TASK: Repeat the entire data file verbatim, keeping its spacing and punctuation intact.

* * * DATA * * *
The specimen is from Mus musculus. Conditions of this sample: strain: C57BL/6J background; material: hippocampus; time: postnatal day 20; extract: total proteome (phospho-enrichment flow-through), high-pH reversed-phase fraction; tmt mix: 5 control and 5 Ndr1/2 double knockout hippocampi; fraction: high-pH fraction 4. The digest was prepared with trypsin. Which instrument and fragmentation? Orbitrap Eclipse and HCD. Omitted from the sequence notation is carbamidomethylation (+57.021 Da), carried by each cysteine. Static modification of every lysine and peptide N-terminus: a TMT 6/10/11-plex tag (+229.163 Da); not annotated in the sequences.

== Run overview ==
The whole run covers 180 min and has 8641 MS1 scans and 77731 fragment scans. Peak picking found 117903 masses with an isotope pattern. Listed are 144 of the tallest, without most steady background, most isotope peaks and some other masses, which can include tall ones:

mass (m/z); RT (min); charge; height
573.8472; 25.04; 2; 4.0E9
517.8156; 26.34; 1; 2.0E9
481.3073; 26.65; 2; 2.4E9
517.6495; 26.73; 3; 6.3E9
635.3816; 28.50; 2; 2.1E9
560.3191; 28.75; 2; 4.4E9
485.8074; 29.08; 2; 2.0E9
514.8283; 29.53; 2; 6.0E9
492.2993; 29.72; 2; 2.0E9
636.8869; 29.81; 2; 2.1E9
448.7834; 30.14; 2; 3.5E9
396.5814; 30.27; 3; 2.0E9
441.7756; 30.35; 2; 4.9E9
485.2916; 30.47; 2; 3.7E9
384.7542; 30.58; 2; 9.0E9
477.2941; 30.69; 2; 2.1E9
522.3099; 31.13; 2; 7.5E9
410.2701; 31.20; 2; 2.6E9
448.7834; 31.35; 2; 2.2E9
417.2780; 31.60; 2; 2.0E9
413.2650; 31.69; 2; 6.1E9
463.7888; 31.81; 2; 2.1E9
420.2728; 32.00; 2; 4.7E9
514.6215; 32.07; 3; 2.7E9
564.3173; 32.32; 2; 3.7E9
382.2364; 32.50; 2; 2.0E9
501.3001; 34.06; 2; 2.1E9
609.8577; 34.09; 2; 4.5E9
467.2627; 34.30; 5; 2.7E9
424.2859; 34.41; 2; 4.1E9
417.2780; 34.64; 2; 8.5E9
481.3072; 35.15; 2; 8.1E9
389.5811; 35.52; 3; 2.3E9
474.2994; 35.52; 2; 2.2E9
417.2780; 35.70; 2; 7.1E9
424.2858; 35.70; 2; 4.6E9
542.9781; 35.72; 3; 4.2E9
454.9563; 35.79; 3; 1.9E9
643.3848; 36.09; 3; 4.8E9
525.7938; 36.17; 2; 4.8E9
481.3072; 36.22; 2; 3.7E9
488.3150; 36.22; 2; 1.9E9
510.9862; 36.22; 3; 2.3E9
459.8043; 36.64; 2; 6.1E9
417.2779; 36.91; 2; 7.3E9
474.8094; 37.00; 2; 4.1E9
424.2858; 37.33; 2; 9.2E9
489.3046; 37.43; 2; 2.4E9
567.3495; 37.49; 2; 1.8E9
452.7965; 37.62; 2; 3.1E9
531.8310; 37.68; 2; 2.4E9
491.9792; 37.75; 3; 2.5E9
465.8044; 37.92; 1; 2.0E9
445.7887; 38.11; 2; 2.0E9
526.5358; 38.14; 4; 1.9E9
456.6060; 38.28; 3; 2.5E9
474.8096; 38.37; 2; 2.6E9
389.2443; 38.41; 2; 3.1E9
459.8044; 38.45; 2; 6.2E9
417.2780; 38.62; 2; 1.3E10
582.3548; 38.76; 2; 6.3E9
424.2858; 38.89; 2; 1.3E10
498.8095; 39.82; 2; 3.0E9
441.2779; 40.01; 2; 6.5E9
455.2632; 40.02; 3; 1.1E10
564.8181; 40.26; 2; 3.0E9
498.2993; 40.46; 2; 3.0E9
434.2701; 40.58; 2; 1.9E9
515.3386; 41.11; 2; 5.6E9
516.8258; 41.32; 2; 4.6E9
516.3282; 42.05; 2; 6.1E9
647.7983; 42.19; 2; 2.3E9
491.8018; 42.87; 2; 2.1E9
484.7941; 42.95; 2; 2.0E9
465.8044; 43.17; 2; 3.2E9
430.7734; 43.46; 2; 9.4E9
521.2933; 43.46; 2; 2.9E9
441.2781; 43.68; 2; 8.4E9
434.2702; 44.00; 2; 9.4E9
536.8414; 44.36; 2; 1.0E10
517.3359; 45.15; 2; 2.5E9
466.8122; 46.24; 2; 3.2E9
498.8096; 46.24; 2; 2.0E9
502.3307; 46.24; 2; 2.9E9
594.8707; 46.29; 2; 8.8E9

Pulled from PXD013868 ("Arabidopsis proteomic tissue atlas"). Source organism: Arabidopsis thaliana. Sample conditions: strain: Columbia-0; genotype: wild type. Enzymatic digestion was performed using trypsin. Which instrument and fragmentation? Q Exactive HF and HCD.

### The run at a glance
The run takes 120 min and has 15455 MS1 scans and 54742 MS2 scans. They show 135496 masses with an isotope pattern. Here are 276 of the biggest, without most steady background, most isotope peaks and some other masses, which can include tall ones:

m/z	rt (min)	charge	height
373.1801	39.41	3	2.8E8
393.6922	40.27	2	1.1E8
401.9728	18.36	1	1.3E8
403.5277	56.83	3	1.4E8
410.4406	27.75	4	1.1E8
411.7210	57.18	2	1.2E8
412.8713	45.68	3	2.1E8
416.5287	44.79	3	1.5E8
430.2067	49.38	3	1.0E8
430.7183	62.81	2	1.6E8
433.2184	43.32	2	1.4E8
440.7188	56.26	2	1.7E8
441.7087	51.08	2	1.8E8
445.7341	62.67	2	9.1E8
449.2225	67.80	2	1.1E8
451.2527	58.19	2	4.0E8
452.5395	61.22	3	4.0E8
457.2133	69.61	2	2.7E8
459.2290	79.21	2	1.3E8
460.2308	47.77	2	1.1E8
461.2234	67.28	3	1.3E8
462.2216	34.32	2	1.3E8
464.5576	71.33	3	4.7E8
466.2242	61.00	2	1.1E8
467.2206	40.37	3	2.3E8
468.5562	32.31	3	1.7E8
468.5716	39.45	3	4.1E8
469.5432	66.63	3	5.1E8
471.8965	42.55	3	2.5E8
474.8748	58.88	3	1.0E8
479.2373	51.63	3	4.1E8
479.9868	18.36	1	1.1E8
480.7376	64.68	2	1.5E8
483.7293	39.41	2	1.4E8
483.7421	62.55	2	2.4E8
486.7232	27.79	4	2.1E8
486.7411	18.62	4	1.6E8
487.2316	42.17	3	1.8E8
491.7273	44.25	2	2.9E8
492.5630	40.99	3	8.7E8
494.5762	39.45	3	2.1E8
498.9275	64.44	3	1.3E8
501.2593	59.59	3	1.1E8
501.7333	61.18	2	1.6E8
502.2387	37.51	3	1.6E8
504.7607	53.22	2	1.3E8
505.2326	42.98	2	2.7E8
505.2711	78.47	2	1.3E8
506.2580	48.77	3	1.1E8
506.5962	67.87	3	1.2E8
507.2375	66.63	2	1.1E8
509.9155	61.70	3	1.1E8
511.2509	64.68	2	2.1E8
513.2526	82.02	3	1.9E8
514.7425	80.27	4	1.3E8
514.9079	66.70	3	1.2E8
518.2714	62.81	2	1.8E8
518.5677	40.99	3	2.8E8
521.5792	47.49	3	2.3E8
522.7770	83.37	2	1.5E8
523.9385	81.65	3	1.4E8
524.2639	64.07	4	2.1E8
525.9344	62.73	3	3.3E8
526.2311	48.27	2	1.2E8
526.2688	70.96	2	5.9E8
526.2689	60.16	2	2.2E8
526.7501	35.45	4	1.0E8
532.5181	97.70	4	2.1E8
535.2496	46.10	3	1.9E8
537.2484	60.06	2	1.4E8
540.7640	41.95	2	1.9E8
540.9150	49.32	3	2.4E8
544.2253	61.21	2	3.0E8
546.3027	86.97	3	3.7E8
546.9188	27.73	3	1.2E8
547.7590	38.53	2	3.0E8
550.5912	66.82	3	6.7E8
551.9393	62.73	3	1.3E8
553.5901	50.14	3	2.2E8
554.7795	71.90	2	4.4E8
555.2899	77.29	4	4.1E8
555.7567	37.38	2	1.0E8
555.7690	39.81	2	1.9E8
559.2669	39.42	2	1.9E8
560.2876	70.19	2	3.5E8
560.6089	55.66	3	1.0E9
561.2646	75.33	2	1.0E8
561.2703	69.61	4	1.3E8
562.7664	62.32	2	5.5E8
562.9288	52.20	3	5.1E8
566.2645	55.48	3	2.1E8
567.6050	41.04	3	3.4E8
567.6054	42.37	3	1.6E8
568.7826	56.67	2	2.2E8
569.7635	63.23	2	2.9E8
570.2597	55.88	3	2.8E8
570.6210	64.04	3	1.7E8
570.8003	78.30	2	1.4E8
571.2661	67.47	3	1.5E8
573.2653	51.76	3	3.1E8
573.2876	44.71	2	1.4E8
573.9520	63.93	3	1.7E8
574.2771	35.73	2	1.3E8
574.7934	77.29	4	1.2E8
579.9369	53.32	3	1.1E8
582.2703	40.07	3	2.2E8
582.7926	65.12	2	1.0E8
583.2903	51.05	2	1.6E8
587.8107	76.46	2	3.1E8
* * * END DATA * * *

The specimen is from Mus musculus. Conditions of this sample: strain: C57BL/6J background; material: hippocampus; time: postnatal day 20; extract: total proteome (phospho-enrichment flow-through), high-pH reversed-phase fraction; tmt mix: 5 control and 5 Ndr1/2 double knockout hippocampi; fraction: high-pH fraction 4. The digest was prepared with trypsin. Which instrument and fragmentation? Orbitrap Eclipse and HCD. Omitted from the sequence notation is carbamidomethylation (+57.021 Da), carried by each cysteine. Static modification of every lysine and peptide N-terminus: a TMT 6/10/11-plex tag (+229.163 Da); not annotated in the sequences.

== Run overview ==
The whole run covers 180 min and has 8641 MS1 scans and 77731 fragment scans. Peak picking found 117903 masses with an isotope pattern. Listed are 144 of the tallest, without most steady background, most isotope peaks and some other masses, which can include tall ones:

mass (m/z); RT (min); charge; height
573.8472; 25.04; 2; 4.0E9
517.8156; 26.34; 1; 2.0E9
481.3073; 26.65; 2; 2.4E9
517.6495; 26.73; 3; 6.3E9
635.3816; 28.50; 2; 2.1E9
560.3191; 28.75; 2; 4.4E9
485.8074; 29.08; 2; 2.0E9
514.8283; 29.53; 2; 6.0E9
492.2993; 29.72; 2; 2.0E9
636.8869; 29.81; 2; 2.1E9
448.7834; 30.14; 2; 3.5E9
396.5814; 30.27; 3; 2.0E9
441.7756; 30.35; 2; 4.9E9
485.2916; 30.47; 2; 3.7E9
384.7542; 30.58; 2; 9.0E9
477.2941; 30.69; 2; 2.1E9
522.3099; 31.13; 2; 7.5E9
410.2701; 31.20; 2; 2.6E9
448.7834; 31.35; 2; 2.2E9
417.2780; 31.60; 2; 2.0E9
413.2650; 31.69; 2; 6.1E9
463.7888; 31.81; 2; 2.1E9
420.2728; 32.00; 2; 4.7E9
514.6215; 32.07; 3; 2.7E9
564.3173; 32.32; 2; 3.7E9
382.2364; 32.50; 2; 2.0E9
501.3001; 34.06; 2; 2.1E9
609.8577; 34.09; 2; 4.5E9
467.2627; 34.30; 5; 2.7E9
424.2859; 34.41; 2; 4.1E9
417.2780; 34.64; 2; 8.5E9
481.3072; 35.15; 2; 8.1E9
389.5811; 35.52; 3; 2.3E9
474.2994; 35.52; 2; 2.2E9
417.2780; 35.70; 2; 7.1E9
424.2858; 35.70; 2; 4.6E9
542.9781; 35.72; 3; 4.2E9
454.9563; 35.79; 3; 1.9E9
643.3848; 36.09; 3; 4.8E9
525.7938; 36.17; 2; 4.8E9
481.3072; 36.22; 2; 3.7E9
488.3150; 36.22; 2; 1.9E9
510.9862; 36.22; 3; 2.3E9
459.8043; 36.64; 2; 6.1E9
417.2779; 36.91; 2; 7.3E9
474.8094; 37.00; 2; 4.1E9
424.2858; 37.33; 2; 9.2E9
489.3046; 37.43; 2; 2.4E9
567.3495; 37.49; 2; 1.8E9
452.7965; 37.62; 2; 3.1E9
531.8310; 37.68; 2; 2.4E9
491.9792; 37.75; 3; 2.5E9
465.8044; 37.92; 1; 2.0E9
445.7887; 38.11; 2; 2.0E9
526.5358; 38.14; 4; 1.9E9
456.6060; 38.28; 3; 2.5E9
474.8096; 38.37; 2; 2.6E9
389.2443; 38.41; 2; 3.1E9
459.8044; 38.45; 2; 6.2E9
417.2780; 38.62; 2; 1.3E10
582.3548; 38.76; 2; 6.3E9
424.2858; 38.89; 2; 1.3E10
498.8095; 39.82; 2; 3.0E9
441.2779; 40.01; 2; 6.5E9
455.2632; 40.02; 3; 1.1E10
564.8181; 40.26; 2; 3.0E9
498.2993; 40.46; 2; 3.0E9
434.2701; 40.58; 2; 1.9E9
515.3386; 41.11; 2; 5.6E9
516.8258; 41.32; 2; 4.6E9
516.3282; 42.05; 2; 6.1E9
647.7983; 42.19; 2; 2.3E9
491.8018; 42.87; 2; 2.1E9
484.7941; 42.95; 2; 2.0E9
465.8044; 43.17; 2; 3.2E9
430.7734; 43.46; 2; 9.4E9
521.2933; 43.46; 2; 2.9E9
441.2781; 43.68; 2; 8.4E9
434.2702; 44.00; 2; 9.4E9
536.8414; 44.36; 2; 1.0E10
517.3359; 45.15; 2; 2.5E9
466.8122; 46.24; 2; 3.2E9
498.8096; 46.24; 2; 2.0E9
502.3307; 46.24; 2; 2.9E9
594.8707; 46.29; 2; 8.8E9

Pulled from PXD013868 ("Arabidopsis proteomic tissue atlas"). Source organism: Arabidopsis thaliana. Sample conditions: strain: Columbia-0; genotype: wild type. Enzymatic digestion was performed using trypsin. Which instrument and fragmentation? Q Exactive HF and HCD.

### The run at a glance
The run takes 120 min and has 15455 MS1 scans and 54742 MS2 scans. They show 135496 masses with an isotope pattern. Here are 276 of the biggest, without most steady background, most isotope peaks and some other masses, which can include tall ones:

m/z	rt (min)	charge	height
373.1801	39.41	3	2.8E8
393.6922	40.27	2	1.1E8
401.9728	18.36	1	1.3E8
403.5277	56.83	3	1.4E8
410.4406	27.75	4	1.1E8
411.7210	57.18	2	1.2E8
412.8713	45.68	3	2.1E8
416.5287	44.79	3	1.5E8
430.2067	49.38	3	1.0E8
430.7183	62.81	2	1.6E8
433.2184	43.32	2	1.4E8
440.7188	56.26	2	1.7E8
441.7087	51.08	2	1.8E8
445.7341	62.67	2	9.1E8
449.2225	67.80	2	1.1E8
451.2527	58.19	2	4.0E8
452.5395	61.22	3	4.0E8
457.2133	69.61	2	2.7E8
459.2290	79.21	2	1.3E8
460.2308	47.77	2	1.1E8
461.2234	67.28	3	1.3E8
462.2216	34.32	2	1.3E8
464.5576	71.33	3	4.7E8
466.2242	61.00	2	1.1E8
467.2206	40.37	3	2.3E8
468.5562	32.31	3	1.7E8
468.5716	39.45	3	4.1E8
469.5432	66.63	3	5.1E8
471.8965	42.55	3	2.5E8
474.8748	58.88	3	1.0E8
479.2373	51.63	3	4.1E8
479.9868	18.36	1	1.1E8
480.7376	64.68	2	1.5E8
483.7293	39.41	2	1.4E8
483.7421	62.55	2	2.4E8
486.7232	27.79	4	2.1E8
486.7411	18.62	4	1.6E8
487.2316	42.17	3	1.8E8
491.7273	44.25	2	2.9E8
492.5630	40.99	3	8.7E8
494.5762	39.45	3	2.1E8
498.9275	64.44	3	1.3E8
501.2593	59.59	3	1.1E8
501.7333	61.18	2	1.6E8
502.2387	37.51	3	1.6E8
504.7607	53.22	2	1.3E8
505.2326	42.98	2	2.7E8
505.2711	78.47	2	1.3E8
506.2580	48.77	3	1.1E8
506.5962	67.87	3	1.2E8
507.2375	66.63	2	1.1E8
509.9155	61.70	3	1.1E8
511.2509	64.68	2	2.1E8
513.2526	82.02	3	1.9E8
514.7425	80.27	4	1.3E8
514.9079	66.70	3	1.2E8
518.2714	62.81	2	1.8E8
518.5677	40.99	3	2.8E8
521.5792	47.49	3	2.3E8
522.7770	83.37	2	1.5E8
523.9385	81.65	3	1.4E8
524.2639	64.07	4	2.1E8
525.9344	62.73	3	3.3E8
526.2311	48.27	2	1.2E8
526.2688	70.96	2	5.9E8
526.2689	60.16	2	2.2E8
526.7501	35.45	4	1.0E8
532.5181	97.70	4	2.1E8
535.2496	46.10	3	1.9E8
537.2484	60.06	2	1.4E8
540.7640	41.95	2	1.9E8
540.9150	49.32	3	2.4E8
544.2253	61.21	2	3.0E8
546.3027	86.97	3	3.7E8
546.9188	27.73	3	1.2E8
547.7590	38.53	2	3.0E8
550.5912	66.82	3	6.7E8
551.9393	62.73	3	1.3E8
553.5901	50.14	3	2.2E8
554.7795	71.90	2	4.4E8
555.2899	77.29	4	4.1E8
555.7567	37.38	2	1.0E8
555.7690	39.81	2	1.9E8
559.2669	39.42	2	1.9E8
560.2876	70.19	2	3.5E8
560.6089	55.66	3	1.0E9
561.2646	75.33	2	1.0E8
561.2703	69.61	4	1.3E8
562.7664	62.32	2	5.5E8
562.9288	52.20	3	5.1E8
566.2645	55.48	3	2.1E8
567.6050	41.04	3	3.4E8
567.6054	42.37	3	1.6E8
568.7826	56.67	2	2.2E8
569.7635	63.23	2	2.9E8
570.2597	55.88	3	2.8E8
570.6210	64.04	3	1.7E8
570.8003	78.30	2	1.4E8
571.2661	67.47	3	1.5E8
573.2653	51.76	3	3.1E8
573.2876	44.71	2	1.4E8
573.9520	63.93	3	1.7E8
574.2771	35.73	2	1.3E8
574.7934	77.29	4	1.2E8
579.9369	53.32	3	1.1E8
582.2703	40.07	3	2.2E8
582.7926	65.12	2	1.0E8
583.2903	51.05	2	1.6E8
587.8107	76.46	2	3.1E8